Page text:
Google Stadia wants to compete with xCloud by doing this

Teodor Nechita
by Teodor Nechita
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xcloud stadia adds 19 smartphones

Much similar to Micorosft’s xCloud service, Google Stadia is also a cloud gaming service. However, there are other cloud gaming services out there, and Google Stadia has been overshadowed by pretty much all of them up until now.

The main reason for this is that the Stadia game streaming service was launched last year with support for Pixel 2, 3, and 4 devices alone.

xCloud is much more hardware-friendly than Stadiaxcloud

On the flip side, Microsoft’s xCloud service is far more flexible, as you only need the following items to play:

  • A compatible mobile device with Android version 6.0 or greater that also has Bluetooth version 4.0+
  • Compatible Xbox Wireless Controller with Bluetooth
    • Optional clip to connect your phone and controller
  • 5GHz Wi-Fi or mobile data connection 10Mbps down
  • Xbox Game Streaming App

Google Stadia now supports 19 new phone models

After a very long time living in the shadows of other cloud gaming services, Stadia finally announced support for new smartphones from other vendors:

Regular user smartphones

  • Samsung smartphones
    • Samsung Galaxy S8
    • Samsung Galaxy S8+
    • Samsung Galaxy S8 Active
    • Samsung Galaxy Note8
    • Samsung Galaxy S9
    • Samsung Galaxy S9+
    • Samsung Galaxy Note9
    • Samsung Galaxy S10
    • Samsung Galaxy S10E
    • Samsung Galaxy S10+
    • Samsung Galaxy Note10
    • Samsung Galaxy Note10+
    • Samsung Galaxy S20
    • Samsung Galaxy S20+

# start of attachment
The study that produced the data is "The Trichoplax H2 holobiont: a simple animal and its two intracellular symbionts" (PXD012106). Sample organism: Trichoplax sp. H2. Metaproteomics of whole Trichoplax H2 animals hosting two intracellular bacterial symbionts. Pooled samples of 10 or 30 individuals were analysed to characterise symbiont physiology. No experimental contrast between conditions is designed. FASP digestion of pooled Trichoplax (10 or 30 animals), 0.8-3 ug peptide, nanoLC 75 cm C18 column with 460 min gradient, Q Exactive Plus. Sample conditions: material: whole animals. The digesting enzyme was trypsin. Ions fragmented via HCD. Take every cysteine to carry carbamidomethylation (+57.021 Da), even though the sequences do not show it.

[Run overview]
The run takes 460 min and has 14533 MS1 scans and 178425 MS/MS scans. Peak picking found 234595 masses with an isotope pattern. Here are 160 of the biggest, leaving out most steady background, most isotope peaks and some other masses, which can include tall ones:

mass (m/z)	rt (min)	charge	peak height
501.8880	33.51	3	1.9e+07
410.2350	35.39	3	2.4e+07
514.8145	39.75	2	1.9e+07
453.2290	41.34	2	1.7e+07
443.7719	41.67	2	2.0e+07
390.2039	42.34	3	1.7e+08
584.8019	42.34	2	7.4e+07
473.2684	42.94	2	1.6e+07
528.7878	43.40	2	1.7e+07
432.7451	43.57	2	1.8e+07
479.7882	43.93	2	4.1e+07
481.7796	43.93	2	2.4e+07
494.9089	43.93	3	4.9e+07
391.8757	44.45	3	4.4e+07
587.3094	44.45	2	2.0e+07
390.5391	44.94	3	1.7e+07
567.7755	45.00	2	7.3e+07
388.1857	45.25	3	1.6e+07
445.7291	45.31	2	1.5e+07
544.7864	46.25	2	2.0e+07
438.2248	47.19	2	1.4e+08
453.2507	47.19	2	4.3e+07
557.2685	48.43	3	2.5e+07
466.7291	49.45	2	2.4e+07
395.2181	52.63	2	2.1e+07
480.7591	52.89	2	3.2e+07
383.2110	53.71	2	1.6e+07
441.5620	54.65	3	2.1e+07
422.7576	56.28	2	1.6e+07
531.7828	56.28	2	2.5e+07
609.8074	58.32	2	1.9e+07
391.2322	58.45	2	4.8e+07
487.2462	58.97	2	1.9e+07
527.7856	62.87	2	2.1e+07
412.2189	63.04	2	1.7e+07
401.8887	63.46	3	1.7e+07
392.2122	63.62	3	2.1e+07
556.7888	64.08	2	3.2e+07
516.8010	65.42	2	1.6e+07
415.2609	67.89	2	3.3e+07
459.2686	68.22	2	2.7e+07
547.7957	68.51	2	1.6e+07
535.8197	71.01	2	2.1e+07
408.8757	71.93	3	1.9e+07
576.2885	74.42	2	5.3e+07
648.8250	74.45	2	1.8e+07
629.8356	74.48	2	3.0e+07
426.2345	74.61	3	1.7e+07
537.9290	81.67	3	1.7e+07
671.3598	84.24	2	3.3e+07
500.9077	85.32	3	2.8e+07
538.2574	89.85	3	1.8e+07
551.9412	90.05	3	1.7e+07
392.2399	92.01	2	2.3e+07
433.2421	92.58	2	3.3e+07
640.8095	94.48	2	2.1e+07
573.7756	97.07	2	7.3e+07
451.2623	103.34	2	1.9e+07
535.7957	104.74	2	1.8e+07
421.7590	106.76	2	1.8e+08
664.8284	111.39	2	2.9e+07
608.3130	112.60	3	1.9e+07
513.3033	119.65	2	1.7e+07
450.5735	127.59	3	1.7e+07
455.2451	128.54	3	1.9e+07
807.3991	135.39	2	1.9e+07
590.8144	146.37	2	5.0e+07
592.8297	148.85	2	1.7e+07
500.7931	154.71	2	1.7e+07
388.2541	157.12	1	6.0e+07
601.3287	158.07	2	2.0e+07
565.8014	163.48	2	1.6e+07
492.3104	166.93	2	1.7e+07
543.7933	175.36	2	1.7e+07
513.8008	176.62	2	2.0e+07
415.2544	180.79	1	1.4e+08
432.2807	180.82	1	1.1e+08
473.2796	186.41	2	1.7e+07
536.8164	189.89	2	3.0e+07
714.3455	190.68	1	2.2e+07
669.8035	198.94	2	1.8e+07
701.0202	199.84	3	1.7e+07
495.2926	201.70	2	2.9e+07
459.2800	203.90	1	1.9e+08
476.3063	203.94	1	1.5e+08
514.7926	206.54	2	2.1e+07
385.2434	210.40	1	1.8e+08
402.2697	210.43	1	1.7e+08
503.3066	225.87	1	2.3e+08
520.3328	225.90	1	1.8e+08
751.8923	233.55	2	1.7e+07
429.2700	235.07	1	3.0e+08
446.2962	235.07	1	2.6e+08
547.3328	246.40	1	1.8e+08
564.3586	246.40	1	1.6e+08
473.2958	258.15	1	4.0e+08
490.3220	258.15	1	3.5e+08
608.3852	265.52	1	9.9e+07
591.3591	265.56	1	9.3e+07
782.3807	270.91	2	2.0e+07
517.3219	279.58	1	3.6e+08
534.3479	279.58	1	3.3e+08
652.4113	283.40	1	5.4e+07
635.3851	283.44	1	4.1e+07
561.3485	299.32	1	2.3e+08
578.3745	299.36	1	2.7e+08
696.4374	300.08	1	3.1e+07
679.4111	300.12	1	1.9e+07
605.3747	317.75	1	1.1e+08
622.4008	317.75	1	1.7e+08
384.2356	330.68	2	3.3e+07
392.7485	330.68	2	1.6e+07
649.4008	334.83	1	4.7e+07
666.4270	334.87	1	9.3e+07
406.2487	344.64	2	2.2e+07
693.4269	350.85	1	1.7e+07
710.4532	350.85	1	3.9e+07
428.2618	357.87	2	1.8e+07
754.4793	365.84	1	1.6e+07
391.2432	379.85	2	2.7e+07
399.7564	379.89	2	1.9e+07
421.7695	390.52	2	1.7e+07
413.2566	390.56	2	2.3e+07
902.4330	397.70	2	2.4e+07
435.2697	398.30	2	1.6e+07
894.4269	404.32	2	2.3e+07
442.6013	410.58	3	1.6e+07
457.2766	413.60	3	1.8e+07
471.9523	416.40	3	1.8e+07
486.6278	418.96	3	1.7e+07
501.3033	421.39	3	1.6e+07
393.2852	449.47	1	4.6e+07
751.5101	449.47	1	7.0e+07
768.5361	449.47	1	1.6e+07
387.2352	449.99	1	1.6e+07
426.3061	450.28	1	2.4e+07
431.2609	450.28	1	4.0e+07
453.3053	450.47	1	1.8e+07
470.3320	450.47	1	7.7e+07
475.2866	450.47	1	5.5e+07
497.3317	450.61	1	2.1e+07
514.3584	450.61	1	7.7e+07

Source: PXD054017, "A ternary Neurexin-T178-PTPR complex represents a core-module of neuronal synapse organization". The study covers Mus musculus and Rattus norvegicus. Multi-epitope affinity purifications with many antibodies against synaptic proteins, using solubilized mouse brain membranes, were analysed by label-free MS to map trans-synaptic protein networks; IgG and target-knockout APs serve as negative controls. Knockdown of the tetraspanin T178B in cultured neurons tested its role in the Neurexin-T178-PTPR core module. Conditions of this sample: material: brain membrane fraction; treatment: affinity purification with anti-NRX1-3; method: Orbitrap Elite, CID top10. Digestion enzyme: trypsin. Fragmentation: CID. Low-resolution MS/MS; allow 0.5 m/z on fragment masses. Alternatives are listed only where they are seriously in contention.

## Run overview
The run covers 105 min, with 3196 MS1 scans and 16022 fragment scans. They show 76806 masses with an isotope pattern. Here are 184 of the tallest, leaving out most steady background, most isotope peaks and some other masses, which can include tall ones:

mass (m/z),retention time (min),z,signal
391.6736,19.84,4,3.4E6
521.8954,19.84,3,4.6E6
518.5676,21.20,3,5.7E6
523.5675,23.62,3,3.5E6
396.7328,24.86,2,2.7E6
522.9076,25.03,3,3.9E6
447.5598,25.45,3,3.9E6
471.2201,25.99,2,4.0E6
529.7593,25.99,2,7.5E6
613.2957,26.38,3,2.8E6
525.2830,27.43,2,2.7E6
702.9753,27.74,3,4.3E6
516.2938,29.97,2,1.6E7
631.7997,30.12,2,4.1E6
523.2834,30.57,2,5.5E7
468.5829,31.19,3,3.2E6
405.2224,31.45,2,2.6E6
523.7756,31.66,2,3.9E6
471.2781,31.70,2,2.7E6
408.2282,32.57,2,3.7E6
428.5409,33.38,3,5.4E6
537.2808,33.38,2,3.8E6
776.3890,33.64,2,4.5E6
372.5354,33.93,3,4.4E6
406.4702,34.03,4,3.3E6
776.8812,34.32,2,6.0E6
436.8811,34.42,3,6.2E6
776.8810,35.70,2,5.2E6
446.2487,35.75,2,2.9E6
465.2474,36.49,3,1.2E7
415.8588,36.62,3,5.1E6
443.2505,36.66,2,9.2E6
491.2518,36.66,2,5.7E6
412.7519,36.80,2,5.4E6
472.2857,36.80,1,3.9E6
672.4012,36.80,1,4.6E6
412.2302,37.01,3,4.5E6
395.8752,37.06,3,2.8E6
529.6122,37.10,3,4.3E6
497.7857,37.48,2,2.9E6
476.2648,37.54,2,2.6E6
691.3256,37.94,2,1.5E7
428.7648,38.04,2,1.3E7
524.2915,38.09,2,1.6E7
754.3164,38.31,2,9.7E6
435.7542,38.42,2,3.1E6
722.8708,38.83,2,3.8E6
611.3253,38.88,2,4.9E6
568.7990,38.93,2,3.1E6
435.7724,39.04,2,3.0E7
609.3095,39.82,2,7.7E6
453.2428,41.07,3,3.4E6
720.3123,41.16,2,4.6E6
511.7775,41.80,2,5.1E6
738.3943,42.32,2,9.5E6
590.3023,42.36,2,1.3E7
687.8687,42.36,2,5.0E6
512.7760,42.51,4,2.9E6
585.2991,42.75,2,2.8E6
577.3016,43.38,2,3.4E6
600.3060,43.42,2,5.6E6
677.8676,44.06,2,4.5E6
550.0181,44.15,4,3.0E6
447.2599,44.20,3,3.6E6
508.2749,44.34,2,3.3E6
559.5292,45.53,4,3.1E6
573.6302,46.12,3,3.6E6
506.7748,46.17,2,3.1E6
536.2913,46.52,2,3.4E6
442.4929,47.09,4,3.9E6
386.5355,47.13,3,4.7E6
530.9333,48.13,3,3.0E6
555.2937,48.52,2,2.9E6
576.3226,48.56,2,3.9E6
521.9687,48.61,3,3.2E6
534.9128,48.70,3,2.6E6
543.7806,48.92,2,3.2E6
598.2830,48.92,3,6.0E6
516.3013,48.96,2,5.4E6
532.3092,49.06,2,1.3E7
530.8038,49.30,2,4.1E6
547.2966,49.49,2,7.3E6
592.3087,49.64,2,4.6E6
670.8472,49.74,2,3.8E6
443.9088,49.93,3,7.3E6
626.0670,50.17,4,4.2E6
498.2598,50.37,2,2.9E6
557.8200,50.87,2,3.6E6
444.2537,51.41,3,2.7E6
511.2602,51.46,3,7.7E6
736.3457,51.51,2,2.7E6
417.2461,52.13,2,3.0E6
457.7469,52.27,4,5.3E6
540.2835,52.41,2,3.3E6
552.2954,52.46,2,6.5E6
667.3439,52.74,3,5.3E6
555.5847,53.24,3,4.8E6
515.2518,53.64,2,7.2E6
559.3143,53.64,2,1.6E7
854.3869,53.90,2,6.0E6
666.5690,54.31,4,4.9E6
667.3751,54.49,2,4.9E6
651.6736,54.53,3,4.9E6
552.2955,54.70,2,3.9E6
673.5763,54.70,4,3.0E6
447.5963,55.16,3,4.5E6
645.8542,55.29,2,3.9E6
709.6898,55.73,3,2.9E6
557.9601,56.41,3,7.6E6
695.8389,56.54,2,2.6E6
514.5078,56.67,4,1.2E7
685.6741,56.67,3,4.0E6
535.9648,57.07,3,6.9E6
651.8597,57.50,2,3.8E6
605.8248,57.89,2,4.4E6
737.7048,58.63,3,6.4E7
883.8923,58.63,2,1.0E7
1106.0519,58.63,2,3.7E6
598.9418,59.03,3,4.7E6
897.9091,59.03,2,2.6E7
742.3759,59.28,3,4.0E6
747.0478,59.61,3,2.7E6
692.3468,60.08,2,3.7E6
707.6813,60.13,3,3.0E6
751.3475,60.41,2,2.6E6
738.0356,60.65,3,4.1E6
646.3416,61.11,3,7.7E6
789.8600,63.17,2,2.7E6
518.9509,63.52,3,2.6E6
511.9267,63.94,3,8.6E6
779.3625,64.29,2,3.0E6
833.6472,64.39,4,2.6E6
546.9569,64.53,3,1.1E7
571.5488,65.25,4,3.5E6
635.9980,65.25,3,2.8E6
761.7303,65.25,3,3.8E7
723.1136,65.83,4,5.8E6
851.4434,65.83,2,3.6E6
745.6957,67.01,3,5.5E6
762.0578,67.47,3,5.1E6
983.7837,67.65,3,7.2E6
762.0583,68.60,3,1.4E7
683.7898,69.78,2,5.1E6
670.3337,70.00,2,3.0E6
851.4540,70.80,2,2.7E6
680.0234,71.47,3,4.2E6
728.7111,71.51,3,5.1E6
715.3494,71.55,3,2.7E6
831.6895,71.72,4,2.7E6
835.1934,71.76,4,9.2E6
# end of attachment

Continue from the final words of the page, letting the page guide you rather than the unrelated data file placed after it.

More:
• Samsung Galaxy S20 Ultra

Dedicated gaming smartphones

  • Razer smartphones
    • Razer Phone
    • Razer Phone 2
  • ASUS smartphones
    • ASUS ROG Phone
    • ASUS ROG Phone II

Unfortunately, despite comprising a list of 19 extra models, the list is still far more restricted than what you need for xCloud. Additionally, most of these models are high-end telephones, which aren’t all that wide-spread despite how good they are in terms of performance.

No further information has been released with regards to what Google plans next for Stadia. However, as of now, the odds still seem in favor of Microsoft‘s xCloud (or pretty much any other similar service for that matter).

The entire premise of Stadia vs xCloud has been a subject of discussions ever since Stadia was first revealed. Back then, Xbox chief marketing officer Mike Nichols stated this about Google’s efforts to enter the cloud gaming industry:

Emerging competitors like Google have a cloud infrastructure, a community with YouTube, but they don’t have the content,” Nichols said. When asked if we’re close to having game streaming without local hardware, he acknowledged it’s possible, but it’s not there yet.

What other changes do you think Google should make to increase its share on the cloud gaming market? Leave your opinion in the comments section below.